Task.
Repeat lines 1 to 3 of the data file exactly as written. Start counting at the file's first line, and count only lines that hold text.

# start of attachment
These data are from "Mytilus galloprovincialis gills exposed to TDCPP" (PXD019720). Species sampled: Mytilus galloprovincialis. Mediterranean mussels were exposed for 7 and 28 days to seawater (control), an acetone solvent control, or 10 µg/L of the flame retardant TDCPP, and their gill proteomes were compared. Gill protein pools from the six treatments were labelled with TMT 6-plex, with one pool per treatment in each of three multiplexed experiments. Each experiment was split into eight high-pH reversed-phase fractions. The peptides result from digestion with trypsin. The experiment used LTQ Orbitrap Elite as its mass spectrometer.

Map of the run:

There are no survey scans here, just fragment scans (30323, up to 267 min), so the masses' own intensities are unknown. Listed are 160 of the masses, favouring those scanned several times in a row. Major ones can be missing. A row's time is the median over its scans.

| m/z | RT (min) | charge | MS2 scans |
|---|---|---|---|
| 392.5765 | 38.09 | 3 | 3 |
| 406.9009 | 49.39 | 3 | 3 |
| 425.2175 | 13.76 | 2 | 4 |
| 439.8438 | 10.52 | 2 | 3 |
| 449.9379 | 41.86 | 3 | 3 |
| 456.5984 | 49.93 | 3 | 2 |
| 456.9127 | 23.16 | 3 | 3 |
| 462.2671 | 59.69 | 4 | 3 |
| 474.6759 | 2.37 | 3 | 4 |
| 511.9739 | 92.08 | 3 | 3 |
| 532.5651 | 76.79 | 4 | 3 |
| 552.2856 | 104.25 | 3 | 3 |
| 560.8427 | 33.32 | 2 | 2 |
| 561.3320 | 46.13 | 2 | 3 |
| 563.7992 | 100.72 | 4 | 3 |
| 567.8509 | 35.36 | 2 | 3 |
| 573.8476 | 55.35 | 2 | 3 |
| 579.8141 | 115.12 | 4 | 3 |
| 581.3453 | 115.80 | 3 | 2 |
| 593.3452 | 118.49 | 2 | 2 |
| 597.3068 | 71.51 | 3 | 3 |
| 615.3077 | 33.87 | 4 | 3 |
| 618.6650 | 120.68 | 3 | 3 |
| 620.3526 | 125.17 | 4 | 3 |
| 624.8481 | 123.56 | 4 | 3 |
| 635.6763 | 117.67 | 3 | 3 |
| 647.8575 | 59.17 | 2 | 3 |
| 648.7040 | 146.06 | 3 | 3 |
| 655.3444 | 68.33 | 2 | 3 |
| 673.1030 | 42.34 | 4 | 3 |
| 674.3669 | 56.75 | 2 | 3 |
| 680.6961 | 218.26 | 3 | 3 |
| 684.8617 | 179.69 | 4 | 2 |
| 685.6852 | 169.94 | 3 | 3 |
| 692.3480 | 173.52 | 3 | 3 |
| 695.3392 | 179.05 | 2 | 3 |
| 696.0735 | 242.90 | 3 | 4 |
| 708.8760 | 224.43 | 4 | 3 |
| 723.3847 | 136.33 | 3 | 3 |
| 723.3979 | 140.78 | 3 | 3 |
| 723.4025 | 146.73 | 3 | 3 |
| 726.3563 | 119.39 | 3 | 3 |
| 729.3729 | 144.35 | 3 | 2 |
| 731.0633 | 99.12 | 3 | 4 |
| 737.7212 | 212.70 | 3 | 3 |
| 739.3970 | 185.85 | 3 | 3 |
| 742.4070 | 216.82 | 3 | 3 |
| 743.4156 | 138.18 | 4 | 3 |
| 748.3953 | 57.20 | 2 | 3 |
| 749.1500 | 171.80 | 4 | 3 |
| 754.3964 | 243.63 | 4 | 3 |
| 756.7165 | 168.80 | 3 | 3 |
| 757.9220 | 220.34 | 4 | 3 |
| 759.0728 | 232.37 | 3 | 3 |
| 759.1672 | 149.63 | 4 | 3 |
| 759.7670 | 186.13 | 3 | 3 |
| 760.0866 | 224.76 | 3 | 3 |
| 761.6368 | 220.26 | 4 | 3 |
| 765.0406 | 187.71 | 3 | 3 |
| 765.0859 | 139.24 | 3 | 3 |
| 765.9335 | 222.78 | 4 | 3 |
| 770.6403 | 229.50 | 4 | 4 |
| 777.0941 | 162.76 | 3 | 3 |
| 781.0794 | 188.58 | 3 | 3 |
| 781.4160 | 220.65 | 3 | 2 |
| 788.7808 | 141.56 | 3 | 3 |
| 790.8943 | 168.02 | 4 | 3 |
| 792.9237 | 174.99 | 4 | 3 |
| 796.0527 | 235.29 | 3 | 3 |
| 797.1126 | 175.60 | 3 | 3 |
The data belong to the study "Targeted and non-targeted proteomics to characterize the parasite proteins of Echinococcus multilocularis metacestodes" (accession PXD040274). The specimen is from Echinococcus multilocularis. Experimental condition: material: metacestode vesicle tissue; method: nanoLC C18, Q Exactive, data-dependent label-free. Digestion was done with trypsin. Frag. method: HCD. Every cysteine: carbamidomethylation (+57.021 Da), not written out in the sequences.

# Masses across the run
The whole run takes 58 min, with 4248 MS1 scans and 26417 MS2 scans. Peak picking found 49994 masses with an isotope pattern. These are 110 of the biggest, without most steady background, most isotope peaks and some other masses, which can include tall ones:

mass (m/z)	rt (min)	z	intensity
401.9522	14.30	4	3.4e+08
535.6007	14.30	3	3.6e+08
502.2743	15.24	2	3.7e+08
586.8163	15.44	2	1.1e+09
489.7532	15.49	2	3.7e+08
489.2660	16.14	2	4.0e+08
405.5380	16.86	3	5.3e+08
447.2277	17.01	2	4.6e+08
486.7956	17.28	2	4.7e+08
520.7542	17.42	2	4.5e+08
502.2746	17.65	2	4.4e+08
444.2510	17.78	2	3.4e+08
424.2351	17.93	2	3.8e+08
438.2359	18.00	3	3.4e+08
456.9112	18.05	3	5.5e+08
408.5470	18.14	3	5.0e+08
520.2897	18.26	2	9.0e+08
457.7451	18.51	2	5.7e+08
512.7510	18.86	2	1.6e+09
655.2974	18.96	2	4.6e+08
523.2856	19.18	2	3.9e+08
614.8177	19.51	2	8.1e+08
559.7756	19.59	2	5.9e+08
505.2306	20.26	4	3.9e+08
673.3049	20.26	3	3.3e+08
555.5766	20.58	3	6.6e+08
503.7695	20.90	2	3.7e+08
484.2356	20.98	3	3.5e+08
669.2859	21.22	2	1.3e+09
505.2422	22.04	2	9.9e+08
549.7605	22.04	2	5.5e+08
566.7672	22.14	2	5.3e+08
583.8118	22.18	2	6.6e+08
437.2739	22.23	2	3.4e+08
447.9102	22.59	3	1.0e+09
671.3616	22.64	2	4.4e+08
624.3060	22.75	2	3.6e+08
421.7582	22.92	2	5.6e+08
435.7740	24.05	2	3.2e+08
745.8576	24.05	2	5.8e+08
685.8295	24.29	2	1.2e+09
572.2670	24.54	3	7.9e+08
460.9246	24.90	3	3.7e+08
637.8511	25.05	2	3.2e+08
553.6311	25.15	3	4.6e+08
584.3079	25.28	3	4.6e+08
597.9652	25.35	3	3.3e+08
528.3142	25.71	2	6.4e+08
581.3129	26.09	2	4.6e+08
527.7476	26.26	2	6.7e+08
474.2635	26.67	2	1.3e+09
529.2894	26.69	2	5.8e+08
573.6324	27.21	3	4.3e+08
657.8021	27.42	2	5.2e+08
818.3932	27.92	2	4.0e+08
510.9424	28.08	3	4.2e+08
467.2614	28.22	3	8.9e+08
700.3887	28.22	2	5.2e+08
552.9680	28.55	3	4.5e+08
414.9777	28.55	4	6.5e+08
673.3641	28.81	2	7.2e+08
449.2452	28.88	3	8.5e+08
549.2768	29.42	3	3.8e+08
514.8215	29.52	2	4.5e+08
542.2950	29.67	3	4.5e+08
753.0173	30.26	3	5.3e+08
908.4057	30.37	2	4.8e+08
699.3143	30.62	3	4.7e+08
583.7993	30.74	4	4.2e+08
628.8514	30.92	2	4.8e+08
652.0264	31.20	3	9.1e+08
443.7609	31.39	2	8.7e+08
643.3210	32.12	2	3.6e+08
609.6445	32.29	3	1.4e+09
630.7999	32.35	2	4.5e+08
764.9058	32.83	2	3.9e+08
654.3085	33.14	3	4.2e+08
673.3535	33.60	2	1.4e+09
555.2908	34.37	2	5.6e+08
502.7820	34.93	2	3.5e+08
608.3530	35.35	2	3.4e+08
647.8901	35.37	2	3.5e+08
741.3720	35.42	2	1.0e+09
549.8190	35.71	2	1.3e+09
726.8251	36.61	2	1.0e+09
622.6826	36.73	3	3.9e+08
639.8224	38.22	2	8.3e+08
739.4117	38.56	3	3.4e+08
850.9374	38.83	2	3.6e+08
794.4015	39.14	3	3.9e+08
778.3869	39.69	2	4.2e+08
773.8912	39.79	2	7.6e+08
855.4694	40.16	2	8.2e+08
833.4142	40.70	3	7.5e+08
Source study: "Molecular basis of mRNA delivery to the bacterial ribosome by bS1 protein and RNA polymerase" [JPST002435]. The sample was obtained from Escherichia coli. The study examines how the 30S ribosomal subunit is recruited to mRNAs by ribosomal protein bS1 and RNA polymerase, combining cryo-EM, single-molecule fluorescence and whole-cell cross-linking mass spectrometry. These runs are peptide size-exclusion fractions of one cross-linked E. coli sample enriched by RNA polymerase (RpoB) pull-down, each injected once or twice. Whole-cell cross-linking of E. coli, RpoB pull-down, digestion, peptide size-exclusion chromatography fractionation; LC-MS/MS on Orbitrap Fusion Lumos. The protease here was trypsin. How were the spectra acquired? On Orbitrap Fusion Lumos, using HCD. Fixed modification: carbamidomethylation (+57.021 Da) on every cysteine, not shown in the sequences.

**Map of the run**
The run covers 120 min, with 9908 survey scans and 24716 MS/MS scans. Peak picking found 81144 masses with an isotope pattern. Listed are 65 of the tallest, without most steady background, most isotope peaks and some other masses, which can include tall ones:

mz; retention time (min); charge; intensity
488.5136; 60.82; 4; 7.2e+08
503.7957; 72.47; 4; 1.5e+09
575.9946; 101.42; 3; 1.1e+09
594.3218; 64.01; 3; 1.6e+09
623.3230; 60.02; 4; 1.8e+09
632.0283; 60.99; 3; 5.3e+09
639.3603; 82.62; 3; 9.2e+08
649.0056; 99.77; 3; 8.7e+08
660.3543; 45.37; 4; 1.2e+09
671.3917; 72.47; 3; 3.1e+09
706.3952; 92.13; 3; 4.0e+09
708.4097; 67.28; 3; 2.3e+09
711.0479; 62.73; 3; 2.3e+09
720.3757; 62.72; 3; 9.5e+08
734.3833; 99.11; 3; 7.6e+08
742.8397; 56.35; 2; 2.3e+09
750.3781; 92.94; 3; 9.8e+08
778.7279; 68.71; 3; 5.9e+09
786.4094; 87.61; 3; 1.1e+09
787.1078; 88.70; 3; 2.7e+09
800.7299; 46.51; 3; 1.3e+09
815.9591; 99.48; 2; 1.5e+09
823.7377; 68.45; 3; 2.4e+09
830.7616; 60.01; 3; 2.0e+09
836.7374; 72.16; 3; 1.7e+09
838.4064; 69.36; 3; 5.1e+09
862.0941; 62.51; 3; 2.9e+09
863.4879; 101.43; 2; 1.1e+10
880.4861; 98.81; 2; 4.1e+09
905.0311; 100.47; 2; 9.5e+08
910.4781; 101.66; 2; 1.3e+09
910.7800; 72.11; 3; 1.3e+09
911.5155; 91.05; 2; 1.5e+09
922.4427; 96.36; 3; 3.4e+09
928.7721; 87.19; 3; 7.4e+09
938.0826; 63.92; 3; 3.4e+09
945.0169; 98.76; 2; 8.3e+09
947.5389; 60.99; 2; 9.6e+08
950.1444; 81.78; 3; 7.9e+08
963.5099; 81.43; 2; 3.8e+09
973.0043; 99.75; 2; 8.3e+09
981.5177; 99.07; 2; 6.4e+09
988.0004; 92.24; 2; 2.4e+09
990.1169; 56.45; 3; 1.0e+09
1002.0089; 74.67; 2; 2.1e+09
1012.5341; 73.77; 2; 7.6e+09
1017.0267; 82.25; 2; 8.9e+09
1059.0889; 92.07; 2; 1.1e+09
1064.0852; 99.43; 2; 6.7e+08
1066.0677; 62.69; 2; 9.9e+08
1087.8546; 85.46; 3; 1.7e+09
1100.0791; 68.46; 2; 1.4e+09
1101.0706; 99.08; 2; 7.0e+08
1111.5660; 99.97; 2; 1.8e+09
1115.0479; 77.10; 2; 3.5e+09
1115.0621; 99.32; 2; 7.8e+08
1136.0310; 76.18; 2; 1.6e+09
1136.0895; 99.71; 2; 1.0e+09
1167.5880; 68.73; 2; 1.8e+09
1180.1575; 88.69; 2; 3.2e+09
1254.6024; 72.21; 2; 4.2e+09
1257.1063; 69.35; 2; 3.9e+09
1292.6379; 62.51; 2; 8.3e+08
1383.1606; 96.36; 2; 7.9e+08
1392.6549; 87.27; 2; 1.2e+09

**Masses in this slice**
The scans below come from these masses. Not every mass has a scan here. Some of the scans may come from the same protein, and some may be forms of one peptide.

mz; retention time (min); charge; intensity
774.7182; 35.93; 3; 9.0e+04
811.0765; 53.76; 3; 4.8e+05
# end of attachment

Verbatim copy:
These data are from "Mytilus galloprovincialis gills exposed to TDCPP" (PXD019720). Species sampled: Mytilus galloprovincialis. Mediterranean mussels were exposed for 7 and 28 days to seawater (control), an acetone solvent control, or 10 µg/L of the flame retardant TDCPP, and their gill proteomes were compared. Gill protein pools from the six treatments were labelled with TMT 6-plex, with one pool per treatment in each of three multiplexed experiments. Each experiment was split into eight high-pH reversed-phase fractions. The peptides result from digestion with trypsin. The experiment used LTQ Orbitrap Elite as its mass spectrometer.

Map of the run:

There are no survey scans here, just fragment scans (30323, up to 267 min), so the masses' own intensities are unknown. Listed are 160 of the masses, favouring those scanned several times in a row. Major ones can be missing. A row's time is the median over its scans.